Interpreting top, vmstat, and company
olli at lurza.secnetix.de
Wed Aug 13 16:40:01 UTC 2008
Christopher Cowart wrote:
> What is the difference between the SIZE and RES fields of top?
These are the same as the "SIZ" and "RSS" columns in ps(1).
The former is the total virtual size of the process, i.e.
the sum of all pages mapped into the process. The latter
is the part that is currently resident, i.e. in physical
RAM. Therefore you have always SIZ >= RSS. If RSS is 0,
it usually means that the process is completely swapped
Note that *both* numbers include pages shared with other
processes, such as text pages (that's executable code, not
ASCII text) from binaries and libraries, and shared memory.
> How does this work with a threaded program like apache?
Multiple threads within the same process always share the
memory. So, as far as the memory consumption is concerned,
it doesn't matter at all if a process is threaded or not,
and how many threads it contains.
> Some sample top output on this host:
> Mem: 131M Active, 3754M Inact, 425M Wired, 177M Cache, 214M Buf, 3422M Free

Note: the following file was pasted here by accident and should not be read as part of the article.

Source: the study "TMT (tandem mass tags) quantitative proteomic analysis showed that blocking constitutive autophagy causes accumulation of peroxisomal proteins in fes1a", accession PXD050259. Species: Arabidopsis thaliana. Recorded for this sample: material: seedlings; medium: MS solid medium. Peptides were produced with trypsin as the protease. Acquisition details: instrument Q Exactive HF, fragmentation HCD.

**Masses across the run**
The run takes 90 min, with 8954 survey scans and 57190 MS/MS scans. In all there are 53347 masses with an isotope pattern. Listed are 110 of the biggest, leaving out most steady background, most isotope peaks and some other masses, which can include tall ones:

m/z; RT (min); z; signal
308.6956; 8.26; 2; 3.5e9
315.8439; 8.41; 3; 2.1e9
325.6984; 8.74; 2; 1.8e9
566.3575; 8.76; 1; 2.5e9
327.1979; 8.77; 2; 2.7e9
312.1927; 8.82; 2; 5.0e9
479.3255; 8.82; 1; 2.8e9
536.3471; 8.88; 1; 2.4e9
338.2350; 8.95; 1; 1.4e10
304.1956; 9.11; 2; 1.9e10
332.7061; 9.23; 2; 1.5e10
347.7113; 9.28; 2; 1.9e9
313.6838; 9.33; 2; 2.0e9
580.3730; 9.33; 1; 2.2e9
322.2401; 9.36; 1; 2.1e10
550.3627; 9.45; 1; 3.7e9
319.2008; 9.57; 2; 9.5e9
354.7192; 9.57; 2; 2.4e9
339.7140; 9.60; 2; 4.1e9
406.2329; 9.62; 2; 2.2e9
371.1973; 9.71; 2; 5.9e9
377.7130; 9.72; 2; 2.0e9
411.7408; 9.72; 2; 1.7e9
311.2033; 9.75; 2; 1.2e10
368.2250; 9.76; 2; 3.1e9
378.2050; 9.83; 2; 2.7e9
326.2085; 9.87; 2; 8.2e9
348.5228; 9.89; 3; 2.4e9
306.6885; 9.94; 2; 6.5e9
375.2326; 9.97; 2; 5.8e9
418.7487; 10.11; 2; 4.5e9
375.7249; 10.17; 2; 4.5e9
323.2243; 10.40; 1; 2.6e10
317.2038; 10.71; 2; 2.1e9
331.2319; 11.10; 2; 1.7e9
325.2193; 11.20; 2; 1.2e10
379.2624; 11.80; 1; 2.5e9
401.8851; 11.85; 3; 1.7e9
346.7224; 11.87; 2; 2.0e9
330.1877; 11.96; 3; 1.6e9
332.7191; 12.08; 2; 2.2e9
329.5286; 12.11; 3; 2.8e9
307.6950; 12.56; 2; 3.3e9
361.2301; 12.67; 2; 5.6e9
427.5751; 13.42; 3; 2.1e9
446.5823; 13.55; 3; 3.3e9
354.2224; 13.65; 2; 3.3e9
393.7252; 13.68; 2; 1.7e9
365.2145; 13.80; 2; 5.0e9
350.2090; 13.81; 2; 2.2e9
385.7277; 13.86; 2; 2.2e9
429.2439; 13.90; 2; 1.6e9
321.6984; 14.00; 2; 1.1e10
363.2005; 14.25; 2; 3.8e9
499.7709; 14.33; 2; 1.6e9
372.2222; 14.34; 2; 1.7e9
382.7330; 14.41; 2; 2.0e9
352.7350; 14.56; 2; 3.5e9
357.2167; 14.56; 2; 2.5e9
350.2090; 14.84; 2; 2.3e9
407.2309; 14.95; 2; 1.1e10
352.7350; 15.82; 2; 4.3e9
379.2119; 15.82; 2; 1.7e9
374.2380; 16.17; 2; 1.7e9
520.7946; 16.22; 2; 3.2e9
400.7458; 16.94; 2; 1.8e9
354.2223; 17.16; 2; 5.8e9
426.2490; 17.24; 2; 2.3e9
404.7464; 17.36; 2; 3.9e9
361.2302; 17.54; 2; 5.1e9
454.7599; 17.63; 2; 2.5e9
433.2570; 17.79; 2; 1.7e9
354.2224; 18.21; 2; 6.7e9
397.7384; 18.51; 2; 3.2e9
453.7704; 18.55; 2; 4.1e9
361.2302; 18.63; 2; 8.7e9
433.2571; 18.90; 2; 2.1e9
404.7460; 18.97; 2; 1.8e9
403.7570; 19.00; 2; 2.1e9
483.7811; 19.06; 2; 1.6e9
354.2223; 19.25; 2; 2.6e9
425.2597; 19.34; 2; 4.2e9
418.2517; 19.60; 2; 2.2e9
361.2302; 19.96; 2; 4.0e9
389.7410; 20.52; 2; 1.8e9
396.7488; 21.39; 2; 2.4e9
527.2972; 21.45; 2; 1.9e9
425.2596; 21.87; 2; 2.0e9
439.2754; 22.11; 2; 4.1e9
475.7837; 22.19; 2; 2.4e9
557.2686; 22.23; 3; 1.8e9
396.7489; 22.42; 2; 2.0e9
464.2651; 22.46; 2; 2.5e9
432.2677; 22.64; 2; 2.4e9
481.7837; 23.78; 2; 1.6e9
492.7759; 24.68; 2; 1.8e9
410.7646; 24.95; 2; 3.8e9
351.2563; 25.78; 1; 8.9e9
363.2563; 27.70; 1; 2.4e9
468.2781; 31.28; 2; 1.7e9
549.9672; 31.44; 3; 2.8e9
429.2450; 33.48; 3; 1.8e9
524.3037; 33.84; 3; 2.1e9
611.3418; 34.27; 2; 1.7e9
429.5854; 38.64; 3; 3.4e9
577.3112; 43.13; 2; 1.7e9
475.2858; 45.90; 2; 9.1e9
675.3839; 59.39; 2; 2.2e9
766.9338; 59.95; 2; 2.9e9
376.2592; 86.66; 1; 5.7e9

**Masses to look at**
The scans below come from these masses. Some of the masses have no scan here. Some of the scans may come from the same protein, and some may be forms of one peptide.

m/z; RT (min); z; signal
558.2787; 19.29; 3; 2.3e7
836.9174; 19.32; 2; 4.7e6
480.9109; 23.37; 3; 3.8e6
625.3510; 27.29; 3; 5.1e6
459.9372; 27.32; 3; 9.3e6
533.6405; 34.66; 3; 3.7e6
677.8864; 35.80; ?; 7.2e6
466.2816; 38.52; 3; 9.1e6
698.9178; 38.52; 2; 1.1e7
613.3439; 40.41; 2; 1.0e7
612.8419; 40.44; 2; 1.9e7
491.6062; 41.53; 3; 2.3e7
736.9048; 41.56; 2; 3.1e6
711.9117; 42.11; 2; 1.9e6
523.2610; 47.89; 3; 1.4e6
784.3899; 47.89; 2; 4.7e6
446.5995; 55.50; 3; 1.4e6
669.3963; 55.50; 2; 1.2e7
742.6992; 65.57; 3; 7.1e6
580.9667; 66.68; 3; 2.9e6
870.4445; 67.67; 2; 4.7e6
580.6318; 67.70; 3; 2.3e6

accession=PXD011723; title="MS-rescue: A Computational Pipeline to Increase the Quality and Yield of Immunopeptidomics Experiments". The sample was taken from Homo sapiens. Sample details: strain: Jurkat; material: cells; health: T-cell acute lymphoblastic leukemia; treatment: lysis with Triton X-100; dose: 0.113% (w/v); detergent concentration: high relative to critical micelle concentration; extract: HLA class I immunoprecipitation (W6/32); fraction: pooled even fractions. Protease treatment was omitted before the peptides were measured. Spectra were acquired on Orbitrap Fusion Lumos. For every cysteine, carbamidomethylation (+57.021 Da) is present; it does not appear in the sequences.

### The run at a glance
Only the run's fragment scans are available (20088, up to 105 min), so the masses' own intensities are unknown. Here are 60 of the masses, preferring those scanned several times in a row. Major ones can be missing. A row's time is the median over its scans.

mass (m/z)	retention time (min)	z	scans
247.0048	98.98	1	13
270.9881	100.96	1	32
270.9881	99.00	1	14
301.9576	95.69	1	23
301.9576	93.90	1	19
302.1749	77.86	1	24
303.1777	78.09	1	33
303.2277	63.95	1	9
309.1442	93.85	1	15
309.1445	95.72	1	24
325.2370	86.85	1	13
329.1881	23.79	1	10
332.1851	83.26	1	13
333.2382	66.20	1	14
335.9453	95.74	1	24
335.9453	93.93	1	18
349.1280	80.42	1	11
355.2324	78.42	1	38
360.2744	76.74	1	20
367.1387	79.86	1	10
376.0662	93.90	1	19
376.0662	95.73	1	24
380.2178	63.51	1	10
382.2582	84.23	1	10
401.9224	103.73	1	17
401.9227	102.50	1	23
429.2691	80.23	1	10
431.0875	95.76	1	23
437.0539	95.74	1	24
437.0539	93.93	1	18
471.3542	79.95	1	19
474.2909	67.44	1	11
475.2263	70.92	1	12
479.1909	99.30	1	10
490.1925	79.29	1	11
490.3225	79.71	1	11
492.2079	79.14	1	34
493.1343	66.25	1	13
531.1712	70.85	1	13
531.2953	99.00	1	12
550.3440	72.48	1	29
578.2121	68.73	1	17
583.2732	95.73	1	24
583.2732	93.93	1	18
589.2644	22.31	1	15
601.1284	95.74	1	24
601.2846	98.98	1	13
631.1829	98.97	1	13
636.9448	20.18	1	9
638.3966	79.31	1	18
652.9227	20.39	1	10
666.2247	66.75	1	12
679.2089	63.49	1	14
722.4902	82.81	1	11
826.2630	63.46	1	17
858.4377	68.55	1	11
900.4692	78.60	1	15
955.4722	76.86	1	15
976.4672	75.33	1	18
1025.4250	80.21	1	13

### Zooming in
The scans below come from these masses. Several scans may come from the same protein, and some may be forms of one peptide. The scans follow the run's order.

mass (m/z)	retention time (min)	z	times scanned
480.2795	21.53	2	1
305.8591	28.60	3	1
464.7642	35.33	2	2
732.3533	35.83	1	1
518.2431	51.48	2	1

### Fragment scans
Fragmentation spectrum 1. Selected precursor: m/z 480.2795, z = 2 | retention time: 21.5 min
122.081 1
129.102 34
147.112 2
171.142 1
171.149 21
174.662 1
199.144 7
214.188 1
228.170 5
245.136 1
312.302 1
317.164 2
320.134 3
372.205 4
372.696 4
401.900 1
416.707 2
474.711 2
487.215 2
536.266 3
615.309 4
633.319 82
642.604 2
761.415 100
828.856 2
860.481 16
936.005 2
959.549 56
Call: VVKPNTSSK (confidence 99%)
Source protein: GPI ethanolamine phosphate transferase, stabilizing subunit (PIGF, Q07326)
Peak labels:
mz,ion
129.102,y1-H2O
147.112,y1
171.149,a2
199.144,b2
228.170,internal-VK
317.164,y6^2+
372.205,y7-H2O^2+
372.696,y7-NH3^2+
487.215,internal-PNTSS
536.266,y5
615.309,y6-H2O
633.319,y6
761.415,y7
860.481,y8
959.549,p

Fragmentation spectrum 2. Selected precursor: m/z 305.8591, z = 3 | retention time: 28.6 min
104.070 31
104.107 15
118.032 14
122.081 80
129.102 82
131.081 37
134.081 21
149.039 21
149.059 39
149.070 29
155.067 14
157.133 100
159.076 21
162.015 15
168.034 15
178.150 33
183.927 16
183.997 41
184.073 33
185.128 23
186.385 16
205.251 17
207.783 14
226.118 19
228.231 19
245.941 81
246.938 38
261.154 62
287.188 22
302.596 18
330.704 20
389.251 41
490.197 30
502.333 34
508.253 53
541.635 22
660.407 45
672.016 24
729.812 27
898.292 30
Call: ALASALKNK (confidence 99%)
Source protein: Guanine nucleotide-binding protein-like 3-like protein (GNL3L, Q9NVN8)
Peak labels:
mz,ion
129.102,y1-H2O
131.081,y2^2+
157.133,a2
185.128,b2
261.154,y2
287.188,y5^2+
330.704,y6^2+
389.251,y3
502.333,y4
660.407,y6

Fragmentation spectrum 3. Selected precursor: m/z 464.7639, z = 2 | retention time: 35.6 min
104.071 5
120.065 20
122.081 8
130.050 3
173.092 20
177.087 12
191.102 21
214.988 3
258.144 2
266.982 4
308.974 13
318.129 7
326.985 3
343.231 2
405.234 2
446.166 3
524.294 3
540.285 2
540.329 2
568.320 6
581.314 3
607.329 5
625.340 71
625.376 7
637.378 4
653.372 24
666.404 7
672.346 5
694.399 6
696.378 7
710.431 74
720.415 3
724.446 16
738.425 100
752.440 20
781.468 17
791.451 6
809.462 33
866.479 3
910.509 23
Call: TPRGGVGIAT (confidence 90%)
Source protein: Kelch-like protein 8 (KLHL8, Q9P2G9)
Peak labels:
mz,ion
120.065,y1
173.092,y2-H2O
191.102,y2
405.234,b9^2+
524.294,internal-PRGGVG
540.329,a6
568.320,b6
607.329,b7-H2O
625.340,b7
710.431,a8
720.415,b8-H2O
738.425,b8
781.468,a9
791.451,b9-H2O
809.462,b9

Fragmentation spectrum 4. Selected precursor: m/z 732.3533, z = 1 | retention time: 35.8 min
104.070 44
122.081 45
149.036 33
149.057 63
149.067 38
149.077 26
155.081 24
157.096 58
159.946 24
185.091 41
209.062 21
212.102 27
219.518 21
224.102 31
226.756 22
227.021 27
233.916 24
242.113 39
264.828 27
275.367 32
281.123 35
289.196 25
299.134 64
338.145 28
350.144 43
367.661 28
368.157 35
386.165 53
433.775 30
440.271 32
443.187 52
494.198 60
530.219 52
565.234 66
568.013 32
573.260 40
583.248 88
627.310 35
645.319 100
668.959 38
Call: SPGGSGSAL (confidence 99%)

> Swap: 16G Total, 24K Used, 16G Free
> PID USERNAME THR PRI NICE SIZE RES STATE C TIME WCPU COMMAND
> 32361 root 1 96 0 106M 16604K select 2 0:02 0.00% httpd
> 50687 www 1 20 0 106M 17196K lockf 0 0:01 0.00% httpd
> I'm having a hard time accounting for the 3.8GB of inactive memory
That looks like you have really plenty of RAM.
Basically those numbers mean this:
425 MB of RAM is wired memory. Most of this (maybe even
all) belongs to the kernel. "Wired" means memory pages
that are fixed in physical RAM. The kernel cannot be
paged to disk (at least not in FreeBSD), so kernel memory
is usually wired.
131 MB of RAM is actively being used by processes.
Everything else is just different kinds of cache.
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